LINGARD, JOICN, D.D., a member of a humble Roman Catholic family, was b. at Winchester, Feb. 1, 1771; and being destined for the priesthood of that church, was sent to the English college of Douai, in France, where he remained till that college, in common with most of the religious establishments of France, was broken up by the troubles of the revolution. The act called the Catholic relief act enabling Catholics to open schools in England, the Douai eoinmunity was transferred to Crookhall, aud ulti mately to Ushaw, in the county of Durham, Lingard continued attached to the college in its several migrations, although not alwaYs resident. Iu 1793 he accepted the office of'tutor in the family of lord Stourton; but in the following year he returned to com plete his theological studies at Crookhall, where he entered into priest's orders, and in which he continued as professor of philosophy, prefect, of studies, and vice-president, until 1810, when he was named president. In 1811, however, he accepted the humble cure of Hornby, near Lancaster, in which he continued to reside till his death, July 13, 1851. Lingard's first iinportant work was the Antiquity of the Anglo-Saxon Church (8vo, 1806), reprinted in 1810, and afterwards, in a much enlarged 'edition (2'vols. 1845). This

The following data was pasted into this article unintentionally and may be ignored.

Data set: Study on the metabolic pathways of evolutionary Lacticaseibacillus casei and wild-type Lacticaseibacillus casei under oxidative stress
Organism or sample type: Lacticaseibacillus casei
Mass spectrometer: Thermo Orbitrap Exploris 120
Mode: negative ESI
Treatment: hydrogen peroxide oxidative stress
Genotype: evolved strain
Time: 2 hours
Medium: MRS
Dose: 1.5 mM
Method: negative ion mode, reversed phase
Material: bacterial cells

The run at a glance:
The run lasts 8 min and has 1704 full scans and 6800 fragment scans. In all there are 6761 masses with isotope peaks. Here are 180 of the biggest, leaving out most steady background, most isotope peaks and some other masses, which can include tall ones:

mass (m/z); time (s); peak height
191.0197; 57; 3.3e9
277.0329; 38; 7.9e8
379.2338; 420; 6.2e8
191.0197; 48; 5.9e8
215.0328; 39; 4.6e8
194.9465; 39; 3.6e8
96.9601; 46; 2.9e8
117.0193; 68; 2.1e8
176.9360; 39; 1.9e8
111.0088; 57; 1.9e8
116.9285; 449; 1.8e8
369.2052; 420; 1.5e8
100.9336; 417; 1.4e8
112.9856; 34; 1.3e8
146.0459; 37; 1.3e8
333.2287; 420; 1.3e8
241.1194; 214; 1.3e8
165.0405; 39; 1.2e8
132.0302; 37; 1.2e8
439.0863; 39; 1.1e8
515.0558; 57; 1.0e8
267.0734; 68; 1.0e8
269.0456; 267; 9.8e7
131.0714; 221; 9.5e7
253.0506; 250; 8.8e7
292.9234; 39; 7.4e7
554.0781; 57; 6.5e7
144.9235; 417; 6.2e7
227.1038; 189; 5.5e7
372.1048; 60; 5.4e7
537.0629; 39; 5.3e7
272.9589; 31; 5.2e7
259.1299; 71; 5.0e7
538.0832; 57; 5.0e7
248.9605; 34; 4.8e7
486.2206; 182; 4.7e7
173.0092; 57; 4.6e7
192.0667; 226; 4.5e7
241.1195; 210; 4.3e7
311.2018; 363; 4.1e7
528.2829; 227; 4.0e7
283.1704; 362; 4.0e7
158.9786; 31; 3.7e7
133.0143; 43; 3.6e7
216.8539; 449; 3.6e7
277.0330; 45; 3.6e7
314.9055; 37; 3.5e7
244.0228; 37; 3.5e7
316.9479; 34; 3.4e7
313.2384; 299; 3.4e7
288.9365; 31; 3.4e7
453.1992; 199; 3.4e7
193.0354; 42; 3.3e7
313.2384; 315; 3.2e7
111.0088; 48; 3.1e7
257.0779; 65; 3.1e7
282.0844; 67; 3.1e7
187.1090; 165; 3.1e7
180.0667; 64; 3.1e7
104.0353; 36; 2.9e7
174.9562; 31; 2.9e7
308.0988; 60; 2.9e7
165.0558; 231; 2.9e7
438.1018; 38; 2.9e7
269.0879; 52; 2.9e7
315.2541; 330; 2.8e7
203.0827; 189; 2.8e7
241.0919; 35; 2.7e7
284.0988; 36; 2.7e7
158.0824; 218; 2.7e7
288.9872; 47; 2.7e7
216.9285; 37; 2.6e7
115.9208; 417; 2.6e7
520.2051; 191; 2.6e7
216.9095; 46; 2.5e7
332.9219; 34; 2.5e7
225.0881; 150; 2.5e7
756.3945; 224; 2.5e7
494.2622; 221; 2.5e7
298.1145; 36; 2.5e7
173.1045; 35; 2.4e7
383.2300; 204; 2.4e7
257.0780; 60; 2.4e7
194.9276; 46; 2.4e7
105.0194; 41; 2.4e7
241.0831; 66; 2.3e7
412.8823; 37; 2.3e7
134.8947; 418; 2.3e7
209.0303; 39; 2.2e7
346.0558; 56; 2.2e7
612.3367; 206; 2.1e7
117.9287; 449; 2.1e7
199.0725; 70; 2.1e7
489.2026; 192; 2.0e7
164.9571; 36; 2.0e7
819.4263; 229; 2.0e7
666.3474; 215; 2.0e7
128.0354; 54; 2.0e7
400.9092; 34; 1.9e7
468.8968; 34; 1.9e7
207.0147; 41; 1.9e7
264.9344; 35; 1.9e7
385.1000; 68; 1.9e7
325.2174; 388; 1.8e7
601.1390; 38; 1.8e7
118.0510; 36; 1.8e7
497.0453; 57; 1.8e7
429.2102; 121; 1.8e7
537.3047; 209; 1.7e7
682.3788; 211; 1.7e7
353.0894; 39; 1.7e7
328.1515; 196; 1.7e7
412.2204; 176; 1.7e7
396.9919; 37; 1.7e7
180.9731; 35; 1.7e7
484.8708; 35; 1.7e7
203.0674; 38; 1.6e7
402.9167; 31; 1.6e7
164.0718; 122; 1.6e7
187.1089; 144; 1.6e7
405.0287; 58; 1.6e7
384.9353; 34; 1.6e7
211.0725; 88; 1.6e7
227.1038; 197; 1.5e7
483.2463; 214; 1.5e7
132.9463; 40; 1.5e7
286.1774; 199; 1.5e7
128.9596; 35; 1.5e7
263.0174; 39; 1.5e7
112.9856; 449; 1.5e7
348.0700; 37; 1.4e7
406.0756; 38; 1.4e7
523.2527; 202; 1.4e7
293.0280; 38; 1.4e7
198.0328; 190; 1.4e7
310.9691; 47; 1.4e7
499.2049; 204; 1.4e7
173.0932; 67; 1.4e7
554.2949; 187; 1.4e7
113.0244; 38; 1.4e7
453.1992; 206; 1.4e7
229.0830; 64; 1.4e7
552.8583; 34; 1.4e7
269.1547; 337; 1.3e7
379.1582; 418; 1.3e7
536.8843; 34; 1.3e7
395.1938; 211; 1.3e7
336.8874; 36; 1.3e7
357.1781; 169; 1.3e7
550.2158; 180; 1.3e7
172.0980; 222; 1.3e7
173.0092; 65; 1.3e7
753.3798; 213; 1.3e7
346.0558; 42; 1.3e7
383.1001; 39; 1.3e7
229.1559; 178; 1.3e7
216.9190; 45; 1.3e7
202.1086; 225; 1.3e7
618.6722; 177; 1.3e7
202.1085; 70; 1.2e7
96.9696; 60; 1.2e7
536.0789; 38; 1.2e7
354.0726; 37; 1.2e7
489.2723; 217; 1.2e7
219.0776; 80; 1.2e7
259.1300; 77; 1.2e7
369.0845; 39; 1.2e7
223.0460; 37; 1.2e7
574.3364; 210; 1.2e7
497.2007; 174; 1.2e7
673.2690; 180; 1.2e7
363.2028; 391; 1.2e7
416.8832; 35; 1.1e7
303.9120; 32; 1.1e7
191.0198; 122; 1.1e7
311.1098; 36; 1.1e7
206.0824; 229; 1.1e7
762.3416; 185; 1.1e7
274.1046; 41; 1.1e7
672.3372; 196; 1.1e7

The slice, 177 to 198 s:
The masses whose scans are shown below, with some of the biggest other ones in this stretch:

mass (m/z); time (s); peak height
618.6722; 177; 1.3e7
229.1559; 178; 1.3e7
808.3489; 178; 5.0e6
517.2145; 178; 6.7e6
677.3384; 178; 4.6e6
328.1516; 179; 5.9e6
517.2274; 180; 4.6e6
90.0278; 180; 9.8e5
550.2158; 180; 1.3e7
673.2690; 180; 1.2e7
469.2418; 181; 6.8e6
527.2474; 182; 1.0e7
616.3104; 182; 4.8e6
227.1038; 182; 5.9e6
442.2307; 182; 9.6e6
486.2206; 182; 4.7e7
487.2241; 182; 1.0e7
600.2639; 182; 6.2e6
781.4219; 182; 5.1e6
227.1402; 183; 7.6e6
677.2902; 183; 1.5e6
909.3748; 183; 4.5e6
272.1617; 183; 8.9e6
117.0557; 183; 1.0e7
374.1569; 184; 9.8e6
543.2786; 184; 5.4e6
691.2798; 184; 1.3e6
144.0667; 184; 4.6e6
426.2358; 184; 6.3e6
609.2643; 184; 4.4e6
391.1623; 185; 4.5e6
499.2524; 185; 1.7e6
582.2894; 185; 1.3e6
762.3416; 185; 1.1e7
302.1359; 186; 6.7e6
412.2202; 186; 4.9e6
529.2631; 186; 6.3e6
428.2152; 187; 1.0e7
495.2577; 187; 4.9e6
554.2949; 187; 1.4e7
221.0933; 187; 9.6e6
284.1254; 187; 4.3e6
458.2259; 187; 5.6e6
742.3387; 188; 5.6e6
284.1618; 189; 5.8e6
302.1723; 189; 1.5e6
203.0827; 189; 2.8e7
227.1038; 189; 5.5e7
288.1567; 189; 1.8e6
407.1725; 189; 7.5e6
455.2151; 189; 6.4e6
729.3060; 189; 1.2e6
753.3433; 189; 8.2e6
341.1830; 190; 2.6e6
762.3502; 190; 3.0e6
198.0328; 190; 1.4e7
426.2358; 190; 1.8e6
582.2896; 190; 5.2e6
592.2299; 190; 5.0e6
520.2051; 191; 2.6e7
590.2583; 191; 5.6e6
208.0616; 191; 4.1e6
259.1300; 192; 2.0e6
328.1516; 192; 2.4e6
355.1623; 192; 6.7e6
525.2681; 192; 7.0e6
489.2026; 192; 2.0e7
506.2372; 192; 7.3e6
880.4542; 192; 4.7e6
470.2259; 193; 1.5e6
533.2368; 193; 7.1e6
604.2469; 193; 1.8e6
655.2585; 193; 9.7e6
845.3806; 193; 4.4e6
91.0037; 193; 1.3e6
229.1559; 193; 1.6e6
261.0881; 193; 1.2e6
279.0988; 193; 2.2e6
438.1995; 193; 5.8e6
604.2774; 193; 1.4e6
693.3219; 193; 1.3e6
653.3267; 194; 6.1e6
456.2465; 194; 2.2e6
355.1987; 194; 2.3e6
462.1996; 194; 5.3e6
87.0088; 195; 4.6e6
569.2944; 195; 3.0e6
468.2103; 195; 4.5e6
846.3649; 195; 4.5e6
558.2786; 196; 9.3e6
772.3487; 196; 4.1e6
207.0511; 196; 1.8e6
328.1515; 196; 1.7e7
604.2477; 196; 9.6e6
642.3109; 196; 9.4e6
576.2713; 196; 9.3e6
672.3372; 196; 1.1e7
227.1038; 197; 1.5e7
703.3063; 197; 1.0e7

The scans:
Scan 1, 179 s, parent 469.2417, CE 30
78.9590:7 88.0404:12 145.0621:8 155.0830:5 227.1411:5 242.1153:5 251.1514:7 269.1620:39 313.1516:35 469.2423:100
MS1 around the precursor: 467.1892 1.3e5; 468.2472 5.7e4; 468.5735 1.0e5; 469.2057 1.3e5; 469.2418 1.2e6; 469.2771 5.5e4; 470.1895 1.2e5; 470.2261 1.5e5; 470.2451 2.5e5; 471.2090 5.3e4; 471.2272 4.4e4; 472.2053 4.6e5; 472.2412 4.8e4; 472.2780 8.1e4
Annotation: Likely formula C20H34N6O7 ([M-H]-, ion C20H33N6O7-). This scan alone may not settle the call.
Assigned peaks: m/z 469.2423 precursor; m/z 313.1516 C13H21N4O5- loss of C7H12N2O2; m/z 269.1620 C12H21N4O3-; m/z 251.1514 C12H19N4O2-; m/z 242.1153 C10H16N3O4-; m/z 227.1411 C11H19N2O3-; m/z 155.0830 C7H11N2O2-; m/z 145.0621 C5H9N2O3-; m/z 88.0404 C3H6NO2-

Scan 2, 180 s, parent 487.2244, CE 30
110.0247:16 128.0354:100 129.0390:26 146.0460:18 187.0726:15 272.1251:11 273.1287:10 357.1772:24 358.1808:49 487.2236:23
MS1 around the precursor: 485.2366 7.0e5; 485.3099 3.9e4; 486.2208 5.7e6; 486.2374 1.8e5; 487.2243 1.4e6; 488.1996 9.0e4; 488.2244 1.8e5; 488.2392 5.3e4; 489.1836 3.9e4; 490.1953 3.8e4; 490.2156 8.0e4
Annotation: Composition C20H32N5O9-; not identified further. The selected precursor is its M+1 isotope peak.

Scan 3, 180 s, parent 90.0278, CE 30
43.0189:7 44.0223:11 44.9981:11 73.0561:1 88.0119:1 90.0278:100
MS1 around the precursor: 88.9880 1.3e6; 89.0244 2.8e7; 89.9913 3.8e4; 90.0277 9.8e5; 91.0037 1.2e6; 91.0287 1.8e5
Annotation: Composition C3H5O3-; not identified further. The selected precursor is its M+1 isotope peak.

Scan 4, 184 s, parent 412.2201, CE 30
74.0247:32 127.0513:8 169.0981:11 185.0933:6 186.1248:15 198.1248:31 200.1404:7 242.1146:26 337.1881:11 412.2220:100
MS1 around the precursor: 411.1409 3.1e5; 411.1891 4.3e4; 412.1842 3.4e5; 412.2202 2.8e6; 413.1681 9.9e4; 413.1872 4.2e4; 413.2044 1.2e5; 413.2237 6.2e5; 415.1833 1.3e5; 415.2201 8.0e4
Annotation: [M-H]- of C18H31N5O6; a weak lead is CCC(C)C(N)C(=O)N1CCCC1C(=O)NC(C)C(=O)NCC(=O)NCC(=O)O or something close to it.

was but the pioneer of what became eventually the labor of his life—a History of Eng land (6 vols. 4to), published at intervals, 1819-25; and afterwards in 14 vols. 8vo, 1823– 31. This work, before the death of the author, had passed through six editions, the last of which (10 vols. 8vo) appeared in 1854-55. From its first appearance, it attracted much attention, as being founded ou original authorities and the result of much new research. It was criticised with considerable asperity in its polemical bearings; but the author, in his replies, displayed so much erudition, and so careful a, consideration of the original authorities, that the result was to add materially to his reputation as a scholar and a critic. It won for itself a place as a work of original research, and although it bears unmistakable evidence of the religious opinions of the author, yet there is also evidence of a sincere desire to investigate and to ascertain the truth of history. In recognition of his great services, many honors were offered to him; and he received a pension of R300 from the crown in reward of his literary services. His remains were interred in his old college of St. Cuthbert, at Ushaw.